The practical use of alternative sources of internal organs is still a matter of science fiction novels. Donors (dead or alive) are the major sources of organs for transplantation nowadays.
In accordance with Russian laws, a living donor is supposed to be a direct relative of a patient. This restriction is not necessary at all: any stranger can be a biologically compatible donor to an ailing person. For example, more than a half of Jesus Christians religious group members donated their kidneys to those who were desperately waiting for donor kidneys.
The trafficking of human organs is strictly forbidden in Russia, like in all other countries, save for Iran. The USA currently discusses the opportunity to legalize the market of organs. If only 0.06 percent of the US adult population sell one kidney of the pair, the quantity of donor kidneys will be enough for everyone who needs the organs for transplantation.
Needless to say that the legalization of the organ trafficking will lead to serious problems. Those people, who do not have access to high-quality medicine, may provide infected organs. There was an incident in 2007, when a recipient was infected with HIV and hepatitis C through a donor organ.
There are organs, which a living donor cannot donate – the heart, for example. Dead people make the second source of donor organs in transplantology today. Organs stay alive during a certain amount of time after death. Posthumous donorship is also connected with a number of serious problems – the legal definition of death and the need to receive relatives’ agreement to harvest organs.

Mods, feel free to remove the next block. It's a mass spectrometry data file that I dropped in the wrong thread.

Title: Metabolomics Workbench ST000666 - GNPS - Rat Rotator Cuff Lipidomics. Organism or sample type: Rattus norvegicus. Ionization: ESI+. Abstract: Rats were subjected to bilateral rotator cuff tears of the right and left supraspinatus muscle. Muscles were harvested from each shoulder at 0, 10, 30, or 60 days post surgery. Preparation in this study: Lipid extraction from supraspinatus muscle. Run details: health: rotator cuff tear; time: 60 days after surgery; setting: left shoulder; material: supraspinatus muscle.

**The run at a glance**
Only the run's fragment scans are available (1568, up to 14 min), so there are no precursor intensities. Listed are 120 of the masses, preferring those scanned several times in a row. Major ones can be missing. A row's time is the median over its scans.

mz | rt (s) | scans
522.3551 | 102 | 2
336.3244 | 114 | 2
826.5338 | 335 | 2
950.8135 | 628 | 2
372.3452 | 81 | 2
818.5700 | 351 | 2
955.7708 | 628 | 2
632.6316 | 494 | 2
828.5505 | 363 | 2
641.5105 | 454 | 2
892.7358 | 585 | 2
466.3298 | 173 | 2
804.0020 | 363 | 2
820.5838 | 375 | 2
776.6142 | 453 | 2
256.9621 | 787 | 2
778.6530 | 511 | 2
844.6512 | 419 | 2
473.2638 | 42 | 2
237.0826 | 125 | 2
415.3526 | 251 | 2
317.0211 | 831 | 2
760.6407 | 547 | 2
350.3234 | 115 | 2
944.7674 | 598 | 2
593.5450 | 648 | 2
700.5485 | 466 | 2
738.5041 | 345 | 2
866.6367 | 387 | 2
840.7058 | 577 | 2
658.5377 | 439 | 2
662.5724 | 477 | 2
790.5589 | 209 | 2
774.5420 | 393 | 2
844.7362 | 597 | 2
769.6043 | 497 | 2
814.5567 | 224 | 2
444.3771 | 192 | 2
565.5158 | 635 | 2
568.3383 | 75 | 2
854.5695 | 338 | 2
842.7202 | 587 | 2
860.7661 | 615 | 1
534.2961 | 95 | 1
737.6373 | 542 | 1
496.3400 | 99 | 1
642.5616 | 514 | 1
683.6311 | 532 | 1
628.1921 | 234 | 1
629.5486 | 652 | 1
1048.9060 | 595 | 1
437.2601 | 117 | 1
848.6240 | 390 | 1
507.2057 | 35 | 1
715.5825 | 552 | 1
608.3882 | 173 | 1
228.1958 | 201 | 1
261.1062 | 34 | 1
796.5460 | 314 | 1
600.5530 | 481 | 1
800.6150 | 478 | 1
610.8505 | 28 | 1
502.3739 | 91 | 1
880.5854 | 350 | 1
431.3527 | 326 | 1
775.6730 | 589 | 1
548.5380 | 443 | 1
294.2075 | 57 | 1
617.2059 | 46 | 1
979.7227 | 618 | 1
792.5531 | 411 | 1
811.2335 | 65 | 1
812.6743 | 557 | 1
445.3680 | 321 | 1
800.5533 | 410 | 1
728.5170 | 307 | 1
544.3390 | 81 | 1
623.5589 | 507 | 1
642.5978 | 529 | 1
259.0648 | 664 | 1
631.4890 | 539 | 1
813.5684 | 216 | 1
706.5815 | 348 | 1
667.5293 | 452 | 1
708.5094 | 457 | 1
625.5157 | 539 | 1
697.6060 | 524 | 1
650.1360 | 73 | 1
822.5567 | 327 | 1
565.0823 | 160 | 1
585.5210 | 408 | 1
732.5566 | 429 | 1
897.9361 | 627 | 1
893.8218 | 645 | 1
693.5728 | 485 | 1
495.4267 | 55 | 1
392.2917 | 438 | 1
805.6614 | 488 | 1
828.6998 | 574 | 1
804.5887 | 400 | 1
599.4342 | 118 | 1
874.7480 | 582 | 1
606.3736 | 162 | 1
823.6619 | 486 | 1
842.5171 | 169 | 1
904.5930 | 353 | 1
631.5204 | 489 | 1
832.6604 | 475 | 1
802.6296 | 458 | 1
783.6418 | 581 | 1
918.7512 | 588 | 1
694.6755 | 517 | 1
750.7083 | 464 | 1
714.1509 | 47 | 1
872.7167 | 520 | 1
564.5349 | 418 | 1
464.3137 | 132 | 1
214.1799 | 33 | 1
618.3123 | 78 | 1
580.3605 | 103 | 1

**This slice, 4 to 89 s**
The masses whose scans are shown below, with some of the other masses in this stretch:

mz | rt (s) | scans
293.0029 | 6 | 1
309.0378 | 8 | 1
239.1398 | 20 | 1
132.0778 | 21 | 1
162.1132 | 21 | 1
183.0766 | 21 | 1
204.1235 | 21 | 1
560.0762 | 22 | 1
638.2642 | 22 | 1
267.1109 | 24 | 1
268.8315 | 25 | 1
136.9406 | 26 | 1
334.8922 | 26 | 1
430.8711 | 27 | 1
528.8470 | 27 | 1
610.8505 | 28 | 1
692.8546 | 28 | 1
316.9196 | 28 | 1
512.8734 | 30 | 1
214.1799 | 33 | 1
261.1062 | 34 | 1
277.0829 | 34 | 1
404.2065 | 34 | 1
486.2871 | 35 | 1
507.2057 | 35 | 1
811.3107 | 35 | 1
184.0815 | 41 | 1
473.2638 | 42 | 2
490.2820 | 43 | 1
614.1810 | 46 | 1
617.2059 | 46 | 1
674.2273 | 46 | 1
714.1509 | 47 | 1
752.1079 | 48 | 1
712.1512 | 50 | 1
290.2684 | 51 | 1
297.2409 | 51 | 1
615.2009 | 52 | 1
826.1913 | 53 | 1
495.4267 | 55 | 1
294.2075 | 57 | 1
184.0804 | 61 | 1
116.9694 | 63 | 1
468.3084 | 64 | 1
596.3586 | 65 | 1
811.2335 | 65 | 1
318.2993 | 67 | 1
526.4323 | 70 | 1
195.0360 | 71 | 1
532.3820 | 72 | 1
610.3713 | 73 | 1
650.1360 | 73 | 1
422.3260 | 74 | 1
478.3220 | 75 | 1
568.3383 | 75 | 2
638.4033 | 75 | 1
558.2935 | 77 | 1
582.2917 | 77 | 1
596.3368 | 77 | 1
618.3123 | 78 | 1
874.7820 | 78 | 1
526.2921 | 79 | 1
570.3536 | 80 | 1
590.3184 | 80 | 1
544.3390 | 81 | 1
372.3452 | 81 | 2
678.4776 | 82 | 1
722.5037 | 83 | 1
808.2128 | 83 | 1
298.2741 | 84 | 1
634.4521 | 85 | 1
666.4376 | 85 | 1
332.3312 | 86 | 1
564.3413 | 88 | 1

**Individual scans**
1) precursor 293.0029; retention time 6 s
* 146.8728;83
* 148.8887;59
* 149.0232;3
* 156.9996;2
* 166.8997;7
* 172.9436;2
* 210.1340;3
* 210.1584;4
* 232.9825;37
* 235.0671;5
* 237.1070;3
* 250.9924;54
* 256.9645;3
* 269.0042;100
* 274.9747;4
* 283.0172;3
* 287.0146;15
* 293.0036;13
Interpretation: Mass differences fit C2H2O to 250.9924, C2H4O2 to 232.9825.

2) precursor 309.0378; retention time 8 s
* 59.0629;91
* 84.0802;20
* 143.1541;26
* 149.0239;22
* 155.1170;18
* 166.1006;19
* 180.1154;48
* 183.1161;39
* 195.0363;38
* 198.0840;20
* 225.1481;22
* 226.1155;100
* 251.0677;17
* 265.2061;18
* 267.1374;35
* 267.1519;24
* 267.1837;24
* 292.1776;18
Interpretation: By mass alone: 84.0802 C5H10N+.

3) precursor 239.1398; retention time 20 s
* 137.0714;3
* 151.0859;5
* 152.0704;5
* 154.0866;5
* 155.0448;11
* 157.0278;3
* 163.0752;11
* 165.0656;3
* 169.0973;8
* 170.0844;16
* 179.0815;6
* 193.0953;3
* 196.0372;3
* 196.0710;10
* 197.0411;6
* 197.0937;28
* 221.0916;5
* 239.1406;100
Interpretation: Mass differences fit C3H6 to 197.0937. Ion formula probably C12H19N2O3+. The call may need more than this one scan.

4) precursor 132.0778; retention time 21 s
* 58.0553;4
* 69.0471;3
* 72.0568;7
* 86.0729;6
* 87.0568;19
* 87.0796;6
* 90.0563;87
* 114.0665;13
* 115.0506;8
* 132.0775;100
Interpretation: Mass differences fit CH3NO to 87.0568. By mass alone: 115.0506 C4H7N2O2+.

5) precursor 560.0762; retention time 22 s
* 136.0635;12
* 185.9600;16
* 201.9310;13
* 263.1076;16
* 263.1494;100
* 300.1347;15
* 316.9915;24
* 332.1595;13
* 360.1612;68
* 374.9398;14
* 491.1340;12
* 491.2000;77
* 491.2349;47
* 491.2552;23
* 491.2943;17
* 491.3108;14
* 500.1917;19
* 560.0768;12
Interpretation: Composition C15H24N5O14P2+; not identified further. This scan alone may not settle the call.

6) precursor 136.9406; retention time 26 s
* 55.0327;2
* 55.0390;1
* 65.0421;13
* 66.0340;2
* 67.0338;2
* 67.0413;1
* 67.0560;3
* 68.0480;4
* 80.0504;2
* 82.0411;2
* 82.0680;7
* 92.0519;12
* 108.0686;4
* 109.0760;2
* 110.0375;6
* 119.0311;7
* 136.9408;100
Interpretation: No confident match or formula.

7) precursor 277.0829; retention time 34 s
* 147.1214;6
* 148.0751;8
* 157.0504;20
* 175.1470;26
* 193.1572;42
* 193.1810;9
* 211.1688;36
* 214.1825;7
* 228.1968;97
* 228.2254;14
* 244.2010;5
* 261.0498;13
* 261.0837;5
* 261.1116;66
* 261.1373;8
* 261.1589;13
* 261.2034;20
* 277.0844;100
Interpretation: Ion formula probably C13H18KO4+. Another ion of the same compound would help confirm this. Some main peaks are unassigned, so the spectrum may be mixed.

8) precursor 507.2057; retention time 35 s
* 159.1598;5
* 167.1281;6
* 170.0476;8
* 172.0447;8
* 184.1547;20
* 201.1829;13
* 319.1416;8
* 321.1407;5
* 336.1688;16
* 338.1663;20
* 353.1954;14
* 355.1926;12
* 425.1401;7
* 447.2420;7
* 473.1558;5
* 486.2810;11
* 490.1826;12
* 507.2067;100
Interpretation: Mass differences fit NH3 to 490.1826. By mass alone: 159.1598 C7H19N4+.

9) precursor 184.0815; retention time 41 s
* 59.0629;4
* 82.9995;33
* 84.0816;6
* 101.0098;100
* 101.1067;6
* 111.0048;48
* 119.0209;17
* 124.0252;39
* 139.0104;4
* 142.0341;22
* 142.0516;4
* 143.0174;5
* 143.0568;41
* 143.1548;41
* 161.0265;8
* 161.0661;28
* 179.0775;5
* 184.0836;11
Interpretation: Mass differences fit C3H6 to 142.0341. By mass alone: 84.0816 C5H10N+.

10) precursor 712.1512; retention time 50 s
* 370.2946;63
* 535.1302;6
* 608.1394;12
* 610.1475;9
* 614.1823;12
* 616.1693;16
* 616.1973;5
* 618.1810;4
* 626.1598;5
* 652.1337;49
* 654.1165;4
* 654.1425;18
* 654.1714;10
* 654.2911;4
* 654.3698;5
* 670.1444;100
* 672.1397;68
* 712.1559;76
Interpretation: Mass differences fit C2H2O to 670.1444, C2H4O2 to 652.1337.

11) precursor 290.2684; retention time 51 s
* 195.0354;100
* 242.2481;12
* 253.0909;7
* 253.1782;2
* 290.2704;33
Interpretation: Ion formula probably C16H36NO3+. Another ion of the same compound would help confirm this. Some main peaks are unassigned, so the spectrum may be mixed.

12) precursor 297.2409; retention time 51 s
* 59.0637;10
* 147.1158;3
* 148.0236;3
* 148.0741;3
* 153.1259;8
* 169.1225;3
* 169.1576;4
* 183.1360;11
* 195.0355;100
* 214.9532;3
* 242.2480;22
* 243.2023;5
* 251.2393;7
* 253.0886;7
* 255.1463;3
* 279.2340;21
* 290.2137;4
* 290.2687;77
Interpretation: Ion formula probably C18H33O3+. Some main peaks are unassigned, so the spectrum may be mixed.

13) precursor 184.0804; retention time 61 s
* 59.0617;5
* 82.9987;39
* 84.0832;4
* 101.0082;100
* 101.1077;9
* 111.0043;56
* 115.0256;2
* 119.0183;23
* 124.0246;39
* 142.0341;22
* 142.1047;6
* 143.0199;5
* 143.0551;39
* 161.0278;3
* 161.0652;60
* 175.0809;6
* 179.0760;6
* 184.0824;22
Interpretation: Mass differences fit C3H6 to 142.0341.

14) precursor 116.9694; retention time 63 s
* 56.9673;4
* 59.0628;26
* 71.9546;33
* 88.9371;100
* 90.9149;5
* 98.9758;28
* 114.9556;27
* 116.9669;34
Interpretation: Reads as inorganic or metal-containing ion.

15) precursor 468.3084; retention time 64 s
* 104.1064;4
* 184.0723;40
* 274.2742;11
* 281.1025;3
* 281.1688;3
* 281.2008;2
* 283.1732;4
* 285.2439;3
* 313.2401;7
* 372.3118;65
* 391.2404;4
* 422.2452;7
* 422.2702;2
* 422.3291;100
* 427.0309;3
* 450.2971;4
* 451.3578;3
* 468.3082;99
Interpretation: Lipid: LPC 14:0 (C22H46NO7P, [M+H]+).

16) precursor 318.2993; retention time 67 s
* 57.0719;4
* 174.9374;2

It may seem immoral to harvest organs from a dead person without the agreement from his or her relatives. However, why would relatives need the internal organs of their deceased loved ones? The time, which is required to receive a written agreement from relatives of a deceased individual, may lead to tragedies. Some countries (Poland, Brazil, Spain, Italy, Russia and others) practice the implied consent as far and the harvesting of organs from a dead body is concerned.
The implied consent practice has recently been banned in Ukraine. The decision has virtually put an end to the harvesting of organs from dead bodies – relatives do not give their consent to that.
Over 80,000 people are waiting for organ transplant surgeries in the world at this very moment. The list grows every 13 minutes. Waiting kills 17 transplant patients every day.
The definition of brain death remains unclear still. Specialists say that the human brain dies about ten minutes after the cessation of blood circulation in it. It is worthy of note than any type of cardiac arrest was considered deadly a hundred years ago. However, there were incidents, when people stayed alive for a much longer time than ten minutes.
As of the morning of May 12, 23 people remain in Kazan hospitals after the shooting that took place at School N175